Carolinas Drought Conditions Threatening Crops, Bottom Line

Dry conditions are threatening crops in both Carolinas. North Carolina Farm Service Agency Director Bob Etheridge tells SFN the damage to some crops is irreversible.

The corn crop for all practical purposes, are pretty well gone, except in some of the black land areas down east, where the ground’s a little heavier, they had a little bit of water. And there’s spots where they could have got some rain. No matter how much rain we did (get), they’re probably not going to have much of a corn crop.

Etheridge says other crops have also been impacted.

“Soybeans, some have already died, depending on the age, because of the drought. I think my hometown is an example, where my son farms. We’ve had no rain since the 15th of May until this past weekend. There we got three tenths. Some people got eight (tenths). Some people got in varying amounts. But we’re still gonna have spots across the state. Sweet potatoes are suffering. Almost every crop is in some way impacted, and tobacco is going to, I don’t think we know yet what kind of quality it’s going to be come harvest time, but I would venture to say on average it’s going to be, the quality won’t be what anticipated.”

South Carolina ag commissioner Hugh Weathers says parts of his state saw a little rain on Sunday night, but not nearly enough after a month of almost none.

We got three quarter of an inch of rain on top of three tenths earlier, maybe Thursday night. So, you know, that’s an inch in our area, but it certainly is going to help. But I don’t know how much we just need. We got a lot of catching up to do.

In North Carolina, state ag commissioner Steve Troxler notes almost the entire state is very dry, or worse.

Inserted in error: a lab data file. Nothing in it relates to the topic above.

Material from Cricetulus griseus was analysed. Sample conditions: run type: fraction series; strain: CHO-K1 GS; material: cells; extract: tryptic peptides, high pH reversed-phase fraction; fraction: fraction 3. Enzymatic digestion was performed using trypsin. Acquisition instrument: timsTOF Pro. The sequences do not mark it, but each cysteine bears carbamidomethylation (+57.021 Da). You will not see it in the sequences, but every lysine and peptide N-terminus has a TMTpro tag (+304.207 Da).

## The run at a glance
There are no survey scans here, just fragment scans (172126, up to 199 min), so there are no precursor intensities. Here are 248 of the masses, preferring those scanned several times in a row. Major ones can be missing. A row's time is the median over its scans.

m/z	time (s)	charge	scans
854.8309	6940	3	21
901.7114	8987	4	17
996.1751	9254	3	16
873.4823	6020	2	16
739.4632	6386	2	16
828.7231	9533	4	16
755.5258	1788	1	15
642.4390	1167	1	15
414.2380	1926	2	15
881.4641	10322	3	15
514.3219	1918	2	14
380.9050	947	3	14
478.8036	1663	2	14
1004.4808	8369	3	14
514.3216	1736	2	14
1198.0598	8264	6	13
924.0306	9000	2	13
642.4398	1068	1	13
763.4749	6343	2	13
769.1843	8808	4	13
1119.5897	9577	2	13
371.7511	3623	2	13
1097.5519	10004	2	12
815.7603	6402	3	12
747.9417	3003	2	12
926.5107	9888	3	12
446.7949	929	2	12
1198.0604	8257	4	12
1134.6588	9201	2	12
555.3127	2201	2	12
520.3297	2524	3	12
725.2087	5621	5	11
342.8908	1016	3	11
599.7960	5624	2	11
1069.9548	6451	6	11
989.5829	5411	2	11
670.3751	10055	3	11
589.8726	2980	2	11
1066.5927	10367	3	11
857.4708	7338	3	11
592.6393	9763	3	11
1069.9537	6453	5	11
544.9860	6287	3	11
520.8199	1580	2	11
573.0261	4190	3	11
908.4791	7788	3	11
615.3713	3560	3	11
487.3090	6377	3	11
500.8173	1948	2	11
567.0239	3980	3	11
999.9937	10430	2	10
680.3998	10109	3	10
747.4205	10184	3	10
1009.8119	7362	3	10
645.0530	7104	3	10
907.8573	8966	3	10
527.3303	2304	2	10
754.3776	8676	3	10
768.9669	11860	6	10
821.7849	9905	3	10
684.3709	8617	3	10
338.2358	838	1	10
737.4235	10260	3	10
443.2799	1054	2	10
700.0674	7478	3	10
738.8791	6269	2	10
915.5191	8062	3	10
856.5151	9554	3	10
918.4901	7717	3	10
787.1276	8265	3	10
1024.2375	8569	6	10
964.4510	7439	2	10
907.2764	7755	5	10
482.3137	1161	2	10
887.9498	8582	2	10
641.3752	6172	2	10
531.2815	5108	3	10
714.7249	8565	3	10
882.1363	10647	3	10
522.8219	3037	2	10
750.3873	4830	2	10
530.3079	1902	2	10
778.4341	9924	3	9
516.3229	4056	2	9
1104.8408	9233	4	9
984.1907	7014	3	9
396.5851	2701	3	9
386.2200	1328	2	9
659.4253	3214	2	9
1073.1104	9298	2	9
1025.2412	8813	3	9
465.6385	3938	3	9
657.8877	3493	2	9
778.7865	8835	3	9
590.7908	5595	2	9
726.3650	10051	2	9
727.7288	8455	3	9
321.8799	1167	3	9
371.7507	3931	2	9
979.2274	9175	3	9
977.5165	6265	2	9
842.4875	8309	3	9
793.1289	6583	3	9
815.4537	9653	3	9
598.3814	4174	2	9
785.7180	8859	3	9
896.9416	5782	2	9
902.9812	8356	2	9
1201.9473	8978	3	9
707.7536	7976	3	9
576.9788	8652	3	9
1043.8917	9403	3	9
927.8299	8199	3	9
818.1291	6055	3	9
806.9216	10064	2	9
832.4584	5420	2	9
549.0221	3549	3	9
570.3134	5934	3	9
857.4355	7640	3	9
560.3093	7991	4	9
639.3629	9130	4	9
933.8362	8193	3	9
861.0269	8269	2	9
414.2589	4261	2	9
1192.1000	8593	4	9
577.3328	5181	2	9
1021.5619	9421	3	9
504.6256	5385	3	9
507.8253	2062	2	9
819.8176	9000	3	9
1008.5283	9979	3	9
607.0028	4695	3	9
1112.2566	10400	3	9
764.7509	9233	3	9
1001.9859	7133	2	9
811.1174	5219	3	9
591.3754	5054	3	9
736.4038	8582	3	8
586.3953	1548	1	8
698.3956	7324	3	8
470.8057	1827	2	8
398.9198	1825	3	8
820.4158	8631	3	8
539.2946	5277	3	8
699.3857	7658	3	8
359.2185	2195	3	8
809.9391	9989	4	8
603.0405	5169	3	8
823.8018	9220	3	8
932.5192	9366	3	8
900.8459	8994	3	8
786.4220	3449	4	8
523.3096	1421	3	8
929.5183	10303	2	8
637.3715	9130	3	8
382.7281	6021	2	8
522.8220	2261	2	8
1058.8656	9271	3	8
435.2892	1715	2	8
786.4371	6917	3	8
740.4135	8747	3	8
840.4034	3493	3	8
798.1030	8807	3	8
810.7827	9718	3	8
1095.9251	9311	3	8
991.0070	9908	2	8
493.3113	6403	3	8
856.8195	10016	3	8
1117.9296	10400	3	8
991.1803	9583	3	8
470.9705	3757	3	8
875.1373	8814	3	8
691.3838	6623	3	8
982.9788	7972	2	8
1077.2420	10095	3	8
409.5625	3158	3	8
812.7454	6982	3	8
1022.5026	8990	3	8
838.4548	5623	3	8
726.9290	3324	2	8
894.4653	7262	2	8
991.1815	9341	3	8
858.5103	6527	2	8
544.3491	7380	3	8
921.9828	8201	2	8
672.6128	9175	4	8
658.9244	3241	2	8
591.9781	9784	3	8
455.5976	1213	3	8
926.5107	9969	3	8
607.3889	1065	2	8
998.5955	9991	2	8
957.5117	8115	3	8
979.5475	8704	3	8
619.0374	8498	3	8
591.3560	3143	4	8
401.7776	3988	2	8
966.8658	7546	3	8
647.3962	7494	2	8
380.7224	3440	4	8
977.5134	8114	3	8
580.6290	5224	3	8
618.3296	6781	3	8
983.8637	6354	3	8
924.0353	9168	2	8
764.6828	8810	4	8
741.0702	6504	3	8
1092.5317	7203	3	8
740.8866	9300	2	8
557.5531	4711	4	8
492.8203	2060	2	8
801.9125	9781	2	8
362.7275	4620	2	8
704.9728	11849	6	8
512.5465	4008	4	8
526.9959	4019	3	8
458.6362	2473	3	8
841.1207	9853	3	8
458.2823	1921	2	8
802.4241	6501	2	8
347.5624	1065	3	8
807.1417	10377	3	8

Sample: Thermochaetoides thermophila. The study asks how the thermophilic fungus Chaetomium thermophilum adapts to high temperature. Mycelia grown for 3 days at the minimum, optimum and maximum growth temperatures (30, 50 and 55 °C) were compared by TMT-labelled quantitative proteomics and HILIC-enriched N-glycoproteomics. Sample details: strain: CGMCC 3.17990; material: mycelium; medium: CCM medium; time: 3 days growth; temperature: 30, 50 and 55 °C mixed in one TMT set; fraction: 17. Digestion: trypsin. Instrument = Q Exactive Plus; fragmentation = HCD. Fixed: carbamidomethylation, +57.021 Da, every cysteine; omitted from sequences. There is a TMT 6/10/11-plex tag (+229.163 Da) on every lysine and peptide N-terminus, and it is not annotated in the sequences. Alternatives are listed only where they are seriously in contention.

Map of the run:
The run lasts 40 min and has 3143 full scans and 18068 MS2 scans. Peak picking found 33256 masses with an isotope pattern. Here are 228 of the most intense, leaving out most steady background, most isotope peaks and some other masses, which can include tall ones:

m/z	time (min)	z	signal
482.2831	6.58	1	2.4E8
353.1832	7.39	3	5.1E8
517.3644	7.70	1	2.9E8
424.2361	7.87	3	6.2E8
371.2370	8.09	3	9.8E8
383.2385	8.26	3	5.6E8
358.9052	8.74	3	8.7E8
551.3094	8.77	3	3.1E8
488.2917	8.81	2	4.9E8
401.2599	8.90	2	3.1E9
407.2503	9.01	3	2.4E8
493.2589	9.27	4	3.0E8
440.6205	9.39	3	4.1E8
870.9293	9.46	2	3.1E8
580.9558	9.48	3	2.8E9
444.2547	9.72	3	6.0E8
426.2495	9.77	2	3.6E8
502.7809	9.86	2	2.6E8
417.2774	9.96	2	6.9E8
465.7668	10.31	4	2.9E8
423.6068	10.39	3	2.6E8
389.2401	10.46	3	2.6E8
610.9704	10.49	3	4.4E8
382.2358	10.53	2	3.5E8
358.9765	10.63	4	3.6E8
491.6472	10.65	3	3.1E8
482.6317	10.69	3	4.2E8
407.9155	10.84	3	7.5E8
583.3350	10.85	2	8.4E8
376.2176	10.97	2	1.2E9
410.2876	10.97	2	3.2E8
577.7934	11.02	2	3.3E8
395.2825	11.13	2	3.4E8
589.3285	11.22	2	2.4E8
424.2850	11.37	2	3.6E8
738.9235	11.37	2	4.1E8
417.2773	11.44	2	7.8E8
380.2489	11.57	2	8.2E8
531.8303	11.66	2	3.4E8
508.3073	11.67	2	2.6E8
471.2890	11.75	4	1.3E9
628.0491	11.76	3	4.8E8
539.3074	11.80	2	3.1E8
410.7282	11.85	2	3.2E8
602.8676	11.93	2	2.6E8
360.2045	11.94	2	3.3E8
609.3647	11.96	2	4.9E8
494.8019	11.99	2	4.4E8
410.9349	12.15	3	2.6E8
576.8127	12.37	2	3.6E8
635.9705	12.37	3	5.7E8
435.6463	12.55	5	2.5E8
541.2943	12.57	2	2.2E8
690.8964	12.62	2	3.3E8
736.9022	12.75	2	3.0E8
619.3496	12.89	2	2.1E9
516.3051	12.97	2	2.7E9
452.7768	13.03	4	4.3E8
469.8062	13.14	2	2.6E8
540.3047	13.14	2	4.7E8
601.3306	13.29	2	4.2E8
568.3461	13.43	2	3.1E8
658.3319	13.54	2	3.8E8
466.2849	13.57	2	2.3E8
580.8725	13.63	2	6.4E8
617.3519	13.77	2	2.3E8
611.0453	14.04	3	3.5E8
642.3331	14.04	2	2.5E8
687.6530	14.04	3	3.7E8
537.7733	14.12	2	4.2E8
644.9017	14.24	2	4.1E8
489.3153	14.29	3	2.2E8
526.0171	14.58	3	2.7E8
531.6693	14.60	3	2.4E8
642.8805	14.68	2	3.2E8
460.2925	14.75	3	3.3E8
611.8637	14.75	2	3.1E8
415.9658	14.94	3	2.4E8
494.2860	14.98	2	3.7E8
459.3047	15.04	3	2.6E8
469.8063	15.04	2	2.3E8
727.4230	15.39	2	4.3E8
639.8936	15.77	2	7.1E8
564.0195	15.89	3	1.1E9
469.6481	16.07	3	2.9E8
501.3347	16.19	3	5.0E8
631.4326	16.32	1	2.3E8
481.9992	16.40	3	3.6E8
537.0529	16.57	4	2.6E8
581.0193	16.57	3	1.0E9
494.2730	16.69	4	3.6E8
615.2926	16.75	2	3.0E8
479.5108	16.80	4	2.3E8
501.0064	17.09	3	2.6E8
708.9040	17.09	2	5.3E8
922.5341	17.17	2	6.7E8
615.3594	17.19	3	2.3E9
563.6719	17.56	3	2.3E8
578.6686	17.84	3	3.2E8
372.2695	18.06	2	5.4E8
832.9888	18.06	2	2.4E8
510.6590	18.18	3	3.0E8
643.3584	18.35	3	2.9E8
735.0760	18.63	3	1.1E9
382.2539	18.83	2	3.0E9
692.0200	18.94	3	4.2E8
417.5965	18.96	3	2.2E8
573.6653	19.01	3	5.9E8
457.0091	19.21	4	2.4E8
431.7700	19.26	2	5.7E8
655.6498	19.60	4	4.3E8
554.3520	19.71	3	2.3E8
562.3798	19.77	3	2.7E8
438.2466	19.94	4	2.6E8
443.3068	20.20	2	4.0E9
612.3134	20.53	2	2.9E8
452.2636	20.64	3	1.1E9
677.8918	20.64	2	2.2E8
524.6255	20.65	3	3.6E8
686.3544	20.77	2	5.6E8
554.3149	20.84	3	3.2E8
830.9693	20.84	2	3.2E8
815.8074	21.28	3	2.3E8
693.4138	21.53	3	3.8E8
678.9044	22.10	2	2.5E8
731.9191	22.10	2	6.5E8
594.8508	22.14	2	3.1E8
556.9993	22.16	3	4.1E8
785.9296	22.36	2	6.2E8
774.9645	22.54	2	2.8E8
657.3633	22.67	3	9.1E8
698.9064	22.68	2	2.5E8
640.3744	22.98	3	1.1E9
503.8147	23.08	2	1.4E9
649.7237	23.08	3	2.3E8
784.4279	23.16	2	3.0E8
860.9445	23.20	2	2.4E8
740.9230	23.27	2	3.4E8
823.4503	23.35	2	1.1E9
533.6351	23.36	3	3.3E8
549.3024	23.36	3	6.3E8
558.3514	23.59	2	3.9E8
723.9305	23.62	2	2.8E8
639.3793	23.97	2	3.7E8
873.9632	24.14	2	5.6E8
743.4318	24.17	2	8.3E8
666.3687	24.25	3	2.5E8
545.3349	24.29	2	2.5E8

“Look at the Drought Monitor and where we are. And we actually have 99 of our 100 counties in some stage of drought, 57 of them are in moderate drought, and 42 are abnormally dry. But you add heat to that, and it does make it pretty critical.”

And just a few weeks ago, both states were in very good shape, with some talking about bumper crops. Etheridge points out the difference from May until now is all due to the weather.

“In May, before the 15th of May, had the best crops all across the state, from the mountains to the coast, were just terrific. But when a flash drought hits, which I’d never heard that before, we now know what a flash drought is. It stops raining, the temperatures soar, and it looks like we’re going to see temperatures jack back up starting the fourth (of July). So we don’t know where this is going to end, and I think it screams to all of us that the weather’s changing.”

Those drought ratings could be worse when the next drought monitor report is released this week.

Image: Drought-damaged corn in Edgecombe County, NC on July 2, 2024 (photo by Mike Davis/SFN)